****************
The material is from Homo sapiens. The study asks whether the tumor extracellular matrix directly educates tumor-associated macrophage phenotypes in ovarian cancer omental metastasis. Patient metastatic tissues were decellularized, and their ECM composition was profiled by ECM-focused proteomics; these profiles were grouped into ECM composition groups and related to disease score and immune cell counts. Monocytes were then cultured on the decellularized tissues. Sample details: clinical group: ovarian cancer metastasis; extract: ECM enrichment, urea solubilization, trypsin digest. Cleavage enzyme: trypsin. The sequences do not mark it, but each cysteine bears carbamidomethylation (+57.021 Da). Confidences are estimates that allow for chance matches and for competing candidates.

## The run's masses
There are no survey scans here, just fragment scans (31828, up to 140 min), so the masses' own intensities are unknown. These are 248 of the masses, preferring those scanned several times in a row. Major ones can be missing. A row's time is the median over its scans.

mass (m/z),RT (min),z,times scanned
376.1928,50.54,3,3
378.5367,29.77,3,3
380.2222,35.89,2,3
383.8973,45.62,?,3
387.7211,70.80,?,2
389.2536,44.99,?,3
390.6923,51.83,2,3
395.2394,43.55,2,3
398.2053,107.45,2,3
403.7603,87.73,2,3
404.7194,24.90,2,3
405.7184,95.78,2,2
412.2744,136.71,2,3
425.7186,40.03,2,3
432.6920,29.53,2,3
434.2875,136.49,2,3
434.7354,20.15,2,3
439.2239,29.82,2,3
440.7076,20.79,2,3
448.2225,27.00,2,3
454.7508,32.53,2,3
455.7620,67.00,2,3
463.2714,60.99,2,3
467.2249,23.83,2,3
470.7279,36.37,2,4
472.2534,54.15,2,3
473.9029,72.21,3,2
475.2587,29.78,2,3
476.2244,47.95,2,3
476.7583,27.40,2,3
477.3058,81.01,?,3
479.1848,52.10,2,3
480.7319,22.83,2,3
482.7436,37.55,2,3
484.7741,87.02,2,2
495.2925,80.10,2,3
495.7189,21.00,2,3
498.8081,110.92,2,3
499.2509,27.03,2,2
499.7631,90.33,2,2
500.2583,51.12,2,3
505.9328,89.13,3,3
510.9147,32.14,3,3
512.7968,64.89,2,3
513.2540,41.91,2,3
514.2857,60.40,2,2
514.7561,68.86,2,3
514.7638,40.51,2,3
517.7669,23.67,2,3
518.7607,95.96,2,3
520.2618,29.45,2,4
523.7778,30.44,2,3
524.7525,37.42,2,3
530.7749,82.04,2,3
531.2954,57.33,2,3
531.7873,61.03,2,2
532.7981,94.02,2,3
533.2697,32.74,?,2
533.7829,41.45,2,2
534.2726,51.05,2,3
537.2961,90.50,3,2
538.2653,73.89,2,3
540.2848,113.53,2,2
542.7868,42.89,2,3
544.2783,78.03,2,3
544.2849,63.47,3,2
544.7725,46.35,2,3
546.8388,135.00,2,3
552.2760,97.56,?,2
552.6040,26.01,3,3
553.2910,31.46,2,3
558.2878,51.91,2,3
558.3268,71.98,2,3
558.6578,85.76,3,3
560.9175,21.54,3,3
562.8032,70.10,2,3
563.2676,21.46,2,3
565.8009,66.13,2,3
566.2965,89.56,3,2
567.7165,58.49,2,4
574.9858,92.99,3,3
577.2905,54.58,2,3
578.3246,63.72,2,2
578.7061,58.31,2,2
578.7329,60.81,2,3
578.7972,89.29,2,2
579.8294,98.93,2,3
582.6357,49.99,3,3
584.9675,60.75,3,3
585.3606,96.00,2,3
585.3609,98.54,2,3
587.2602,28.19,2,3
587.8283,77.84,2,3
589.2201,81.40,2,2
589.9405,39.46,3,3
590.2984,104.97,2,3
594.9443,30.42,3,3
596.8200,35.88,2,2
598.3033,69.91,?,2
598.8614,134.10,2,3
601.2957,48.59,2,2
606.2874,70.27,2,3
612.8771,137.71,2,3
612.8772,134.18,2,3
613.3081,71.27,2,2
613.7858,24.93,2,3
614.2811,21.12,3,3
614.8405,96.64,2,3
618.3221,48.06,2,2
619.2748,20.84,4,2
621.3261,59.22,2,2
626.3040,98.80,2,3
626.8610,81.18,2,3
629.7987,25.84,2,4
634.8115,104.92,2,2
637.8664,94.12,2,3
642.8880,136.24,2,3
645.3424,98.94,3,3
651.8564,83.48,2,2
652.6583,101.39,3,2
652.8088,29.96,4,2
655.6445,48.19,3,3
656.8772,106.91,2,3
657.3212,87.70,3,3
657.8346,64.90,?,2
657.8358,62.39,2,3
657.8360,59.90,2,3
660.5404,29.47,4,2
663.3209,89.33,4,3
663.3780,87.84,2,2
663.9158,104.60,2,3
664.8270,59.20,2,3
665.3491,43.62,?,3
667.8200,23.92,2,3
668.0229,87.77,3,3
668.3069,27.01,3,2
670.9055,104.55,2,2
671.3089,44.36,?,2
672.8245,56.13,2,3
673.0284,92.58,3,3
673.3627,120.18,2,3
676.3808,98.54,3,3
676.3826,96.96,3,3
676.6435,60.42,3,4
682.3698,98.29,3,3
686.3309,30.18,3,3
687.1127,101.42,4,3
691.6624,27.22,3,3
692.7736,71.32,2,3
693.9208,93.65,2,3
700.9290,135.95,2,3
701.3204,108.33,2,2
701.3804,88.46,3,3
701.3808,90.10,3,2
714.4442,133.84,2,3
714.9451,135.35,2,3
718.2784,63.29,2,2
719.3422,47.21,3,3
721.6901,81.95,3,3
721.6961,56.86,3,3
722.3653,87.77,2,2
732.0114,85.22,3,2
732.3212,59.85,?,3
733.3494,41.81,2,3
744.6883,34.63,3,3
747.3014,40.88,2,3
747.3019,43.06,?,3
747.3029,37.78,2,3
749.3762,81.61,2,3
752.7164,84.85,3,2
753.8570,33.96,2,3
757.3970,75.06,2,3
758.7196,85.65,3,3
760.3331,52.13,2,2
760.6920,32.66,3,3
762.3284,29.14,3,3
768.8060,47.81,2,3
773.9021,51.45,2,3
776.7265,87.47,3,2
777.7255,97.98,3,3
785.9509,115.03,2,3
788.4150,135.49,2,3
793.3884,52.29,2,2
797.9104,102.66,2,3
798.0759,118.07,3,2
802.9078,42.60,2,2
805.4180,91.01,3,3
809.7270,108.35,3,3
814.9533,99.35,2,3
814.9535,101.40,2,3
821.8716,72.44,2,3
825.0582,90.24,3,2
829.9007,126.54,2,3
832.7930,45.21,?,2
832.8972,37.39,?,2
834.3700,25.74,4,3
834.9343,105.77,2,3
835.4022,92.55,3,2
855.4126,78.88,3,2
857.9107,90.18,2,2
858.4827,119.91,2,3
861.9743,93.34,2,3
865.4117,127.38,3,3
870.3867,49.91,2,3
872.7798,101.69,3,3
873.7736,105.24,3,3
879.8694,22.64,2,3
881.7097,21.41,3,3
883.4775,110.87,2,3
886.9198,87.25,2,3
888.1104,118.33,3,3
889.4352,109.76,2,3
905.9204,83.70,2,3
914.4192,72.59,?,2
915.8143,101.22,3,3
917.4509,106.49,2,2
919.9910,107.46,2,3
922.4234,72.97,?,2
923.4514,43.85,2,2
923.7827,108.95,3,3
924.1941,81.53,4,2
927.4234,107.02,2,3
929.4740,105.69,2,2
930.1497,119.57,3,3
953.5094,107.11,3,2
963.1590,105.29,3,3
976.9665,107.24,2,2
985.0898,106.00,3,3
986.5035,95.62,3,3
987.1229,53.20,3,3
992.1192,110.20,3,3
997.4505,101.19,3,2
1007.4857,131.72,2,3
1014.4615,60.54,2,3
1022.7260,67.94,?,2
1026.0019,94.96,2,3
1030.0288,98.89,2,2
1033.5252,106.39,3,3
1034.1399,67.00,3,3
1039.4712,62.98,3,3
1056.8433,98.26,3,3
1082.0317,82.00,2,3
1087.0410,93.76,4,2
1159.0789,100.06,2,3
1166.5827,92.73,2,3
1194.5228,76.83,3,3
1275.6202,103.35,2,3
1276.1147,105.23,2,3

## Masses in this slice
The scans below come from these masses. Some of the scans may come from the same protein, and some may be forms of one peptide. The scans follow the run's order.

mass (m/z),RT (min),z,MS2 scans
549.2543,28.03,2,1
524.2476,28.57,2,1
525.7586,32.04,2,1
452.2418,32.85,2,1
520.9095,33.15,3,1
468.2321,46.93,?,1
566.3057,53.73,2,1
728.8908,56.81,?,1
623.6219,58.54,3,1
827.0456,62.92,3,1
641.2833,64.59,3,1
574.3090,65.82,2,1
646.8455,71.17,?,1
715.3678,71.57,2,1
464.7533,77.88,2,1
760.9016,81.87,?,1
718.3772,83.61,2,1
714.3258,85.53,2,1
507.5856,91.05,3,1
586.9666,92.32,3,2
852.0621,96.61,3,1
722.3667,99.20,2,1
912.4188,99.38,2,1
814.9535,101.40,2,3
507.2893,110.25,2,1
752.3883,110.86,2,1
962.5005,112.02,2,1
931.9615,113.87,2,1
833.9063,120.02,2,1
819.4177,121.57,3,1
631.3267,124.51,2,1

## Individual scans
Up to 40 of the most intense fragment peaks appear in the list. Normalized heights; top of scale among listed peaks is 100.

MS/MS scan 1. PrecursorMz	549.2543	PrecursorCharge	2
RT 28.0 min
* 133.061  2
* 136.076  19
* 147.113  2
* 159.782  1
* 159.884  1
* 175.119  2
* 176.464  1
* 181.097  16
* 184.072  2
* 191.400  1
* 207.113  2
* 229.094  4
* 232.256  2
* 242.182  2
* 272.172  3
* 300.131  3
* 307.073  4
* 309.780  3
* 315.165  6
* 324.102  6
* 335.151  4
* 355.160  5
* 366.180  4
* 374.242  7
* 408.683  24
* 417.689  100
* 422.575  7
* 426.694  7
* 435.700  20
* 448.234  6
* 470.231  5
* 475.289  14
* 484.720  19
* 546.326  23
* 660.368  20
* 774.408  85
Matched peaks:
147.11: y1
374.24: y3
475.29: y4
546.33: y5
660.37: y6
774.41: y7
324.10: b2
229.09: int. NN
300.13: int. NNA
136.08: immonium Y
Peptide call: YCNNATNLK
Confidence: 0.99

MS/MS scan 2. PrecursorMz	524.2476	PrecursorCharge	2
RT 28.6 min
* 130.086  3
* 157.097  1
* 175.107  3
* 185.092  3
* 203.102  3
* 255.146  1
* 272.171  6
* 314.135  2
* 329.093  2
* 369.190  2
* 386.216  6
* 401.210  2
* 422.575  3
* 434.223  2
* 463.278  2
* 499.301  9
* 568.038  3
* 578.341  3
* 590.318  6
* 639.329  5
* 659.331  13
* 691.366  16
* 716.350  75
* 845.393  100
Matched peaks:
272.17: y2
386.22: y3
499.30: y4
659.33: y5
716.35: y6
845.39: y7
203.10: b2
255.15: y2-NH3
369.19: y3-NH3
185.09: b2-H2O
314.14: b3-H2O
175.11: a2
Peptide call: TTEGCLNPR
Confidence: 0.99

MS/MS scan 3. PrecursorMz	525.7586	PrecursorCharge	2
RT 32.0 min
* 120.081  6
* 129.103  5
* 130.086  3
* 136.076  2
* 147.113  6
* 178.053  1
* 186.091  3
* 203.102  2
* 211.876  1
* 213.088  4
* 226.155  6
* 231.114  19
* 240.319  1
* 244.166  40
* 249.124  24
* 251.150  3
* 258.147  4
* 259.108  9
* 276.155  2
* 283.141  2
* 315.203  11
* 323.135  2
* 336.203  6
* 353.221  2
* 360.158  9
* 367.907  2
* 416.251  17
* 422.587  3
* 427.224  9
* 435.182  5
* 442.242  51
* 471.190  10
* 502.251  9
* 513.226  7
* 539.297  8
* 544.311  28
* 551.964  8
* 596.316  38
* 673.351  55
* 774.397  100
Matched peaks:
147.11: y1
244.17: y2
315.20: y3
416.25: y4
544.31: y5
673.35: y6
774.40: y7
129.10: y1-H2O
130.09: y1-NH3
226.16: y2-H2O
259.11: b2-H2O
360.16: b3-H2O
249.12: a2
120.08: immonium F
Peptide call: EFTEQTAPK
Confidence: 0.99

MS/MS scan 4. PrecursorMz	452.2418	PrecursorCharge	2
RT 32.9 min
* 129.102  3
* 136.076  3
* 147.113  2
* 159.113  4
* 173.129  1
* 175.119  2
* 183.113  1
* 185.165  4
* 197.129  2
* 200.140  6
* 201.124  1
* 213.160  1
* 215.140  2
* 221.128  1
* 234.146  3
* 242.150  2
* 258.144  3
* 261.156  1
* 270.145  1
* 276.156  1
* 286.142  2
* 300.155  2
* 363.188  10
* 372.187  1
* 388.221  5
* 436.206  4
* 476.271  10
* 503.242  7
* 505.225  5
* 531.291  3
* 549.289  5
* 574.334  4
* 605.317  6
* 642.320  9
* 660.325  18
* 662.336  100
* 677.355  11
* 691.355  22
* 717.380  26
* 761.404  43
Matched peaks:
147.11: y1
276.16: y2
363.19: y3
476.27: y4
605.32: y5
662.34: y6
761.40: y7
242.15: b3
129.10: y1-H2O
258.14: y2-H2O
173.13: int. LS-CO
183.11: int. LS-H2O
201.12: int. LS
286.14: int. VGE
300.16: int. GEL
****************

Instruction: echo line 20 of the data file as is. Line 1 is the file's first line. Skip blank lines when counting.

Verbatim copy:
434.2875,136.49,2,3